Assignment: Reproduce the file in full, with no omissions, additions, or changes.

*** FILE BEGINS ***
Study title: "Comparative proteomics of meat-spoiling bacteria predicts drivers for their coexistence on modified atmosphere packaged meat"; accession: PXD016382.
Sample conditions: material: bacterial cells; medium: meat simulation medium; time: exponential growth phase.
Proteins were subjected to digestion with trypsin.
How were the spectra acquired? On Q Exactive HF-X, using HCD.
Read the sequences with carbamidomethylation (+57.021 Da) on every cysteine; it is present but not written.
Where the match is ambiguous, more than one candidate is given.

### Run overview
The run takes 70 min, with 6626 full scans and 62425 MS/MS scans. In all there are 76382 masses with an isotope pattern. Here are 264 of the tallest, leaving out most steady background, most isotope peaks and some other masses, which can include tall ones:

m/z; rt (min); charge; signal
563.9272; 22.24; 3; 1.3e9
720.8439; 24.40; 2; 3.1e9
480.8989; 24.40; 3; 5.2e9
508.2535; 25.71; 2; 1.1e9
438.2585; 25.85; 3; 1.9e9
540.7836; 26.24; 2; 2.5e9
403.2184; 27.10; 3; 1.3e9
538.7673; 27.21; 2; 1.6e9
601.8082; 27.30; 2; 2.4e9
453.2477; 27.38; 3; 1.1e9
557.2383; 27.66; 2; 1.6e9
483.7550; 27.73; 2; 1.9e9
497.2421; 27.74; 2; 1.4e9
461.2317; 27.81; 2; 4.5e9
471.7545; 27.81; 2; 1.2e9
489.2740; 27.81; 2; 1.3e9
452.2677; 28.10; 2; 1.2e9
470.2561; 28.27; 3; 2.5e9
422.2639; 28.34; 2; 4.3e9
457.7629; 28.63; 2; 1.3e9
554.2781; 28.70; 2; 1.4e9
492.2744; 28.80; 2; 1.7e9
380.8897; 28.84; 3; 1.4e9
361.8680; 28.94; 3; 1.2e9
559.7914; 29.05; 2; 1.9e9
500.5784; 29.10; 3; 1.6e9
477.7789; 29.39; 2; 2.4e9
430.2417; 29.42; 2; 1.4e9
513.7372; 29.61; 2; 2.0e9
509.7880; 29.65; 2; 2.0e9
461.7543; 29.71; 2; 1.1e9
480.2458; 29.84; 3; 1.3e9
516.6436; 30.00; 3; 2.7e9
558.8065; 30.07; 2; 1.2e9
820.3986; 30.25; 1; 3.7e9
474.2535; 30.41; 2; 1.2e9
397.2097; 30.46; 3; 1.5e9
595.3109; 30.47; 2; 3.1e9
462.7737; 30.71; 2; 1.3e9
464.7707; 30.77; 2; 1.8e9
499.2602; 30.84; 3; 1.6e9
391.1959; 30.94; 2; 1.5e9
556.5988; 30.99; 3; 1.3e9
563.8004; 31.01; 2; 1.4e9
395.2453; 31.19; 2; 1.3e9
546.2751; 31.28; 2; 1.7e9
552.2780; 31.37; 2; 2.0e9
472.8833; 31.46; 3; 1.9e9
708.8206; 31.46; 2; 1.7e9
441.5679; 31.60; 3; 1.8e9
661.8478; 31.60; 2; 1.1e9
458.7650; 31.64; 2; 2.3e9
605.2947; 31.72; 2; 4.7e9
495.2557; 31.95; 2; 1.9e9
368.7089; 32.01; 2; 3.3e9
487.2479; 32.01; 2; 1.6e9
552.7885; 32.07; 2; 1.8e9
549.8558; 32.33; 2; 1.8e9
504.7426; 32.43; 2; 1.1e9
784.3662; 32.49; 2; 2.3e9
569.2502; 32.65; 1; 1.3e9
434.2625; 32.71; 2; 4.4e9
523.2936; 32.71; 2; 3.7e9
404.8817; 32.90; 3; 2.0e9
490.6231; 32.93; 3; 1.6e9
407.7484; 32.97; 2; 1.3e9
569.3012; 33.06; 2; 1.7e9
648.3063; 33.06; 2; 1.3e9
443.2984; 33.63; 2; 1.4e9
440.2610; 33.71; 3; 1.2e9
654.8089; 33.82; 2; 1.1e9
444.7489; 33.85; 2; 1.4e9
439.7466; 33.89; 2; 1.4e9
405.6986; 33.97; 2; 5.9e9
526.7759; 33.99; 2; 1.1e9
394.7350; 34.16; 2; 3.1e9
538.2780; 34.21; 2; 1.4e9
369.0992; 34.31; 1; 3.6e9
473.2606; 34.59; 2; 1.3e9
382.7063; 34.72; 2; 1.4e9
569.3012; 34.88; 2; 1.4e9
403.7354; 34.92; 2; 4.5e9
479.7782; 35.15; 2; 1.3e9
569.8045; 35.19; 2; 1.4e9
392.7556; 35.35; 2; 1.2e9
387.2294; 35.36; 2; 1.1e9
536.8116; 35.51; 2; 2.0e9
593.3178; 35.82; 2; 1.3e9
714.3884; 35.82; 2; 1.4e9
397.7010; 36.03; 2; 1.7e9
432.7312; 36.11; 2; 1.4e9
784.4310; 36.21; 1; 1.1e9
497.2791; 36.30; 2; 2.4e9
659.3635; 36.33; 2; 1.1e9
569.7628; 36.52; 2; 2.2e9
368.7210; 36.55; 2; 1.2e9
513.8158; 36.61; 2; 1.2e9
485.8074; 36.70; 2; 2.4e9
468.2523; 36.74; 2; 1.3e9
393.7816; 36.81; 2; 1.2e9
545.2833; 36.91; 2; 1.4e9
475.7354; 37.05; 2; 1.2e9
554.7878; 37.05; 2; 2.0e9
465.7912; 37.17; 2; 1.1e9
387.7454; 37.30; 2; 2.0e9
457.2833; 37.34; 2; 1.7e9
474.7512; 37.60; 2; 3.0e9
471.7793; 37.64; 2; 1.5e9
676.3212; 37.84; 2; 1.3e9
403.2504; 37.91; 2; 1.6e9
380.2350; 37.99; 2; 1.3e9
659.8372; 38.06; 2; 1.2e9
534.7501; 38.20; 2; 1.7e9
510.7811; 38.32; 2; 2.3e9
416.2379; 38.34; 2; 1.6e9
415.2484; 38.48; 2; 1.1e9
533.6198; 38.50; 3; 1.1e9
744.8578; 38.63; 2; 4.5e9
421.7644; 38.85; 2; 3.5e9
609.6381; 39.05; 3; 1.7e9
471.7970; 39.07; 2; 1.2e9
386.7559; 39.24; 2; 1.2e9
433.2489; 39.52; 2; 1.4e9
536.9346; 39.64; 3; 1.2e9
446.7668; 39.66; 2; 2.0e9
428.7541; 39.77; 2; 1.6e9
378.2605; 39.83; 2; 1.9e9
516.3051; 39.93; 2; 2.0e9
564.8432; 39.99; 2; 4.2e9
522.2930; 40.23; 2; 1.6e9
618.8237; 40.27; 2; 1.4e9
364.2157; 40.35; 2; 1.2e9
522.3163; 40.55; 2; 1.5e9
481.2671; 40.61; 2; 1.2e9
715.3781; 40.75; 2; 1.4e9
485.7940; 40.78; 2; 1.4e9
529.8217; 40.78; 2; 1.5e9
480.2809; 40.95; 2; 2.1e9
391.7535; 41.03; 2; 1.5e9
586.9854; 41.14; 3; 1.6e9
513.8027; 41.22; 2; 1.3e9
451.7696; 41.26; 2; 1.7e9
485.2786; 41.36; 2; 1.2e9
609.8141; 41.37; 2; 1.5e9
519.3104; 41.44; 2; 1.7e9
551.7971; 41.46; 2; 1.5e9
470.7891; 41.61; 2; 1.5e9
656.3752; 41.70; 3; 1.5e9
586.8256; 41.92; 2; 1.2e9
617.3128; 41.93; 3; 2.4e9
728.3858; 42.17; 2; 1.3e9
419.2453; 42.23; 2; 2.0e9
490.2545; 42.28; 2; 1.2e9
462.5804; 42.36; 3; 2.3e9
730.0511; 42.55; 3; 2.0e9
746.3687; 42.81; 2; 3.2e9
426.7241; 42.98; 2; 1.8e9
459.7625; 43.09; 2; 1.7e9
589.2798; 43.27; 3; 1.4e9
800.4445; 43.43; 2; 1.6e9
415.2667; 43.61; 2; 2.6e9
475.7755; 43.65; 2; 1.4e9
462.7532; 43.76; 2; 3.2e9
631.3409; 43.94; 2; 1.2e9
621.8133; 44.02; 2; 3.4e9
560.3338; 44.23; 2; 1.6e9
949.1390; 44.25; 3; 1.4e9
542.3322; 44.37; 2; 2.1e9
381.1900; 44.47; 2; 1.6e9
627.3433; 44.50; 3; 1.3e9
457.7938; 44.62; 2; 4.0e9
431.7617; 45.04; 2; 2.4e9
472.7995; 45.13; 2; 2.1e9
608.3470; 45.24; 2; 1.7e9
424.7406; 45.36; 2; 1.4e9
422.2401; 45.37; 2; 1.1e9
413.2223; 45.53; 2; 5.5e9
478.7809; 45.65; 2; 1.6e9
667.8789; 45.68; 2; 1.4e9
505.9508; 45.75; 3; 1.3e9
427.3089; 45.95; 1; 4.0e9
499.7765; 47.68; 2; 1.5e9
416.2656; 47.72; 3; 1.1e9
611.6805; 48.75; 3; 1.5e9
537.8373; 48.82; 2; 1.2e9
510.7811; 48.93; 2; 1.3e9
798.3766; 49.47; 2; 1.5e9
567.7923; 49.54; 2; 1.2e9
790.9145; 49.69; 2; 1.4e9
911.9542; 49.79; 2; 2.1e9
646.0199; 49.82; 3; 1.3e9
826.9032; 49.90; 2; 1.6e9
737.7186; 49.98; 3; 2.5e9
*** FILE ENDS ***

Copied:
Study title: "Comparative proteomics of meat-spoiling bacteria predicts drivers for their coexistence on modified atmosphere packaged meat"; accession: PXD016382.
Sample conditions: material: bacterial cells; medium: meat simulation medium; time: exponential growth phase.
Proteins were subjected to digestion with trypsin.
How were the spectra acquired? On Q Exactive HF-X, using HCD.
Read the sequences with carbamidomethylation (+57.021 Da) on every cysteine; it is present but not written.
Where the match is ambiguous, more than one candidate is given.

### Run overview
The run takes 70 min, with 6626 full scans and 62425 MS/MS scans. In all there are 76382 masses with an isotope pattern. Here are 264 of the tallest, leaving out most steady background, most isotope peaks and some other masses, which can include tall ones:

m/z; rt (min); charge; signal
563.9272; 22.24; 3; 1.3e9
720.8439; 24.40; 2; 3.1e9
480.8989; 24.40; 3; 5.2e9
508.2535; 25.71; 2; 1.1e9
438.2585; 25.85; 3; 1.9e9
540.7836; 26.24; 2; 2.5e9
403.2184; 27.10; 3; 1.3e9
538.7673; 27.21; 2; 1.6e9
601.8082; 27.30; 2; 2.4e9
453.2477; 27.38; 3; 1.1e9
557.2383; 27.66; 2; 1.6e9
483.7550; 27.73; 2; 1.9e9
497.2421; 27.74; 2; 1.4e9
461.2317; 27.81; 2; 4.5e9
471.7545; 27.81; 2; 1.2e9
489.2740; 27.81; 2; 1.3e9
452.2677; 28.10; 2; 1.2e9
470.2561; 28.27; 3; 2.5e9
422.2639; 28.34; 2; 4.3e9
457.7629; 28.63; 2; 1.3e9
554.2781; 28.70; 2; 1.4e9
492.2744; 28.80; 2; 1.7e9
380.8897; 28.84; 3; 1.4e9
361.8680; 28.94; 3; 1.2e9
559.7914; 29.05; 2; 1.9e9
500.5784; 29.10; 3; 1.6e9
477.7789; 29.39; 2; 2.4e9
430.2417; 29.42; 2; 1.4e9
513.7372; 29.61; 2; 2.0e9
509.7880; 29.65; 2; 2.0e9
461.7543; 29.71; 2; 1.1e9
480.2458; 29.84; 3; 1.3e9
516.6436; 30.00; 3; 2.7e9
558.8065; 30.07; 2; 1.2e9
820.3986; 30.25; 1; 3.7e9
474.2535; 30.41; 2; 1.2e9
397.2097; 30.46; 3; 1.5e9
595.3109; 30.47; 2; 3.1e9
462.7737; 30.71; 2; 1.3e9
464.7707; 30.77; 2; 1.8e9
499.2602; 30.84; 3; 1.6e9
391.1959; 30.94; 2; 1.5e9
556.5988; 30.99; 3; 1.3e9
563.8004; 31.01; 2; 1.4e9
395.2453; 31.19; 2; 1.3e9
546.2751; 31.28; 2; 1.7e9
552.2780; 31.37; 2; 2.0e9
472.8833; 31.46; 3; 1.9e9
708.8206; 31.46; 2; 1.7e9
441.5679; 31.60; 3; 1.8e9
661.8478; 31.60; 2; 1.1e9
458.7650; 31.64; 2; 2.3e9
605.2947; 31.72; 2; 4.7e9
495.2557; 31.95; 2; 1.9e9
368.7089; 32.01; 2; 3.3e9
487.2479; 32.01; 2; 1.6e9
552.7885; 32.07; 2; 1.8e9
549.8558; 32.33; 2; 1.8e9
504.7426; 32.43; 2; 1.1e9
784.3662; 32.49; 2; 2.3e9
569.2502; 32.65; 1; 1.3e9
434.2625; 32.71; 2; 4.4e9
523.2936; 32.71; 2; 3.7e9
404.8817; 32.90; 3; 2.0e9
490.6231; 32.93; 3; 1.6e9
407.7484; 32.97; 2; 1.3e9
569.3012; 33.06; 2; 1.7e9
648.3063; 33.06; 2; 1.3e9
443.2984; 33.63; 2; 1.4e9
440.2610; 33.71; 3; 1.2e9
654.8089; 33.82; 2; 1.1e9
444.7489; 33.85; 2; 1.4e9
439.7466; 33.89; 2; 1.4e9
405.6986; 33.97; 2; 5.9e9
526.7759; 33.99; 2; 1.1e9
394.7350; 34.16; 2; 3.1e9
538.2780; 34.21; 2; 1.4e9
369.0992; 34.31; 1; 3.6e9
473.2606; 34.59; 2; 1.3e9
382.7063; 34.72; 2; 1.4e9
569.3012; 34.88; 2; 1.4e9
403.7354; 34.92; 2; 4.5e9
479.7782; 35.15; 2; 1.3e9
569.8045; 35.19; 2; 1.4e9
392.7556; 35.35; 2; 1.2e9
387.2294; 35.36; 2; 1.1e9
536.8116; 35.51; 2; 2.0e9
593.3178; 35.82; 2; 1.3e9
714.3884; 35.82; 2; 1.4e9
397.7010; 36.03; 2; 1.7e9
432.7312; 36.11; 2; 1.4e9
784.4310; 36.21; 1; 1.1e9
497.2791; 36.30; 2; 2.4e9
659.3635; 36.33; 2; 1.1e9
569.7628; 36.52; 2; 2.2e9
368.7210; 36.55; 2; 1.2e9
513.8158; 36.61; 2; 1.2e9
485.8074; 36.70; 2; 2.4e9
468.2523; 36.74; 2; 1.3e9
393.7816; 36.81; 2; 1.2e9
545.2833; 36.91; 2; 1.4e9
475.7354; 37.05; 2; 1.2e9
554.7878; 37.05; 2; 2.0e9
465.7912; 37.17; 2; 1.1e9
387.7454; 37.30; 2; 2.0e9
457.2833; 37.34; 2; 1.7e9
474.7512; 37.60; 2; 3.0e9
471.7793; 37.64; 2; 1.5e9
676.3212; 37.84; 2; 1.3e9
403.2504; 37.91; 2; 1.6e9
380.2350; 37.99; 2; 1.3e9
659.8372; 38.06; 2; 1.2e9
534.7501; 38.20; 2; 1.7e9
510.7811; 38.32; 2; 2.3e9
416.2379; 38.34; 2; 1.6e9
415.2484; 38.48; 2; 1.1e9
533.6198; 38.50; 3; 1.1e9
744.8578; 38.63; 2; 4.5e9
421.7644; 38.85; 2; 3.5e9
609.6381; 39.05; 3; 1.7e9
471.7970; 39.07; 2; 1.2e9
386.7559; 39.24; 2; 1.2e9
433.2489; 39.52; 2; 1.4e9
536.9346; 39.64; 3; 1.2e9
446.7668; 39.66; 2; 2.0e9
428.7541; 39.77; 2; 1.6e9
378.2605; 39.83; 2; 1.9e9
516.3051; 39.93; 2; 2.0e9
564.8432; 39.99; 2; 4.2e9
522.2930; 40.23; 2; 1.6e9
618.8237; 40.27; 2; 1.4e9
364.2157; 40.35; 2; 1.2e9
522.3163; 40.55; 2; 1.5e9
481.2671; 40.61; 2; 1.2e9
715.3781; 40.75; 2; 1.4e9
485.7940; 40.78; 2; 1.4e9
529.8217; 40.78; 2; 1.5e9
480.2809; 40.95; 2; 2.1e9
391.7535; 41.03; 2; 1.5e9
586.9854; 41.14; 3; 1.6e9
513.8027; 41.22; 2; 1.3e9
451.7696; 41.26; 2; 1.7e9
485.2786; 41.36; 2; 1.2e9
609.8141; 41.37; 2; 1.5e9
519.3104; 41.44; 2; 1.7e9
551.7971; 41.46; 2; 1.5e9
470.7891; 41.61; 2; 1.5e9
656.3752; 41.70; 3; 1.5e9
586.8256; 41.92; 2; 1.2e9
617.3128; 41.93; 3; 2.4e9
728.3858; 42.17; 2; 1.3e9
419.2453; 42.23; 2; 2.0e9
490.2545; 42.28; 2; 1.2e9
462.5804; 42.36; 3; 2.3e9
730.0511; 42.55; 3; 2.0e9
746.3687; 42.81; 2; 3.2e9
426.7241; 42.98; 2; 1.8e9
459.7625; 43.09; 2; 1.7e9
589.2798; 43.27; 3; 1.4e9
800.4445; 43.43; 2; 1.6e9
415.2667; 43.61; 2; 2.6e9
475.7755; 43.65; 2; 1.4e9
462.7532; 43.76; 2; 3.2e9
631.3409; 43.94; 2; 1.2e9
621.8133; 44.02; 2; 3.4e9
560.3338; 44.23; 2; 1.6e9
949.1390; 44.25; 3; 1.4e9
542.3322; 44.37; 2; 2.1e9
381.1900; 44.47; 2; 1.6e9
627.3433; 44.50; 3; 1.3e9
457.7938; 44.62; 2; 4.0e9
431.7617; 45.04; 2; 2.4e9
472.7995; 45.13; 2; 2.1e9
608.3470; 45.24; 2; 1.7e9
424.7406; 45.36; 2; 1.4e9
422.2401; 45.37; 2; 1.1e9
413.2223; 45.53; 2; 5.5e9
478.7809; 45.65; 2; 1.6e9
667.8789; 45.68; 2; 1.4e9
505.9508; 45.75; 3; 1.3e9
427.3089; 45.95; 1; 4.0e9
499.7765; 47.68; 2; 1.5e9
416.2656; 47.72; 3; 1.1e9
611.6805; 48.75; 3; 1.5e9
537.8373; 48.82; 2; 1.2e9
510.7811; 48.93; 2; 1.3e9
798.3766; 49.47; 2; 1.5e9
567.7923; 49.54; 2; 1.2e9
790.9145; 49.69; 2; 1.4e9
911.9542; 49.79; 2; 2.1e9
646.0199; 49.82; 3; 1.3e9
826.9032; 49.90; 2; 1.6e9
737.7186; 49.98; 3; 2.5e9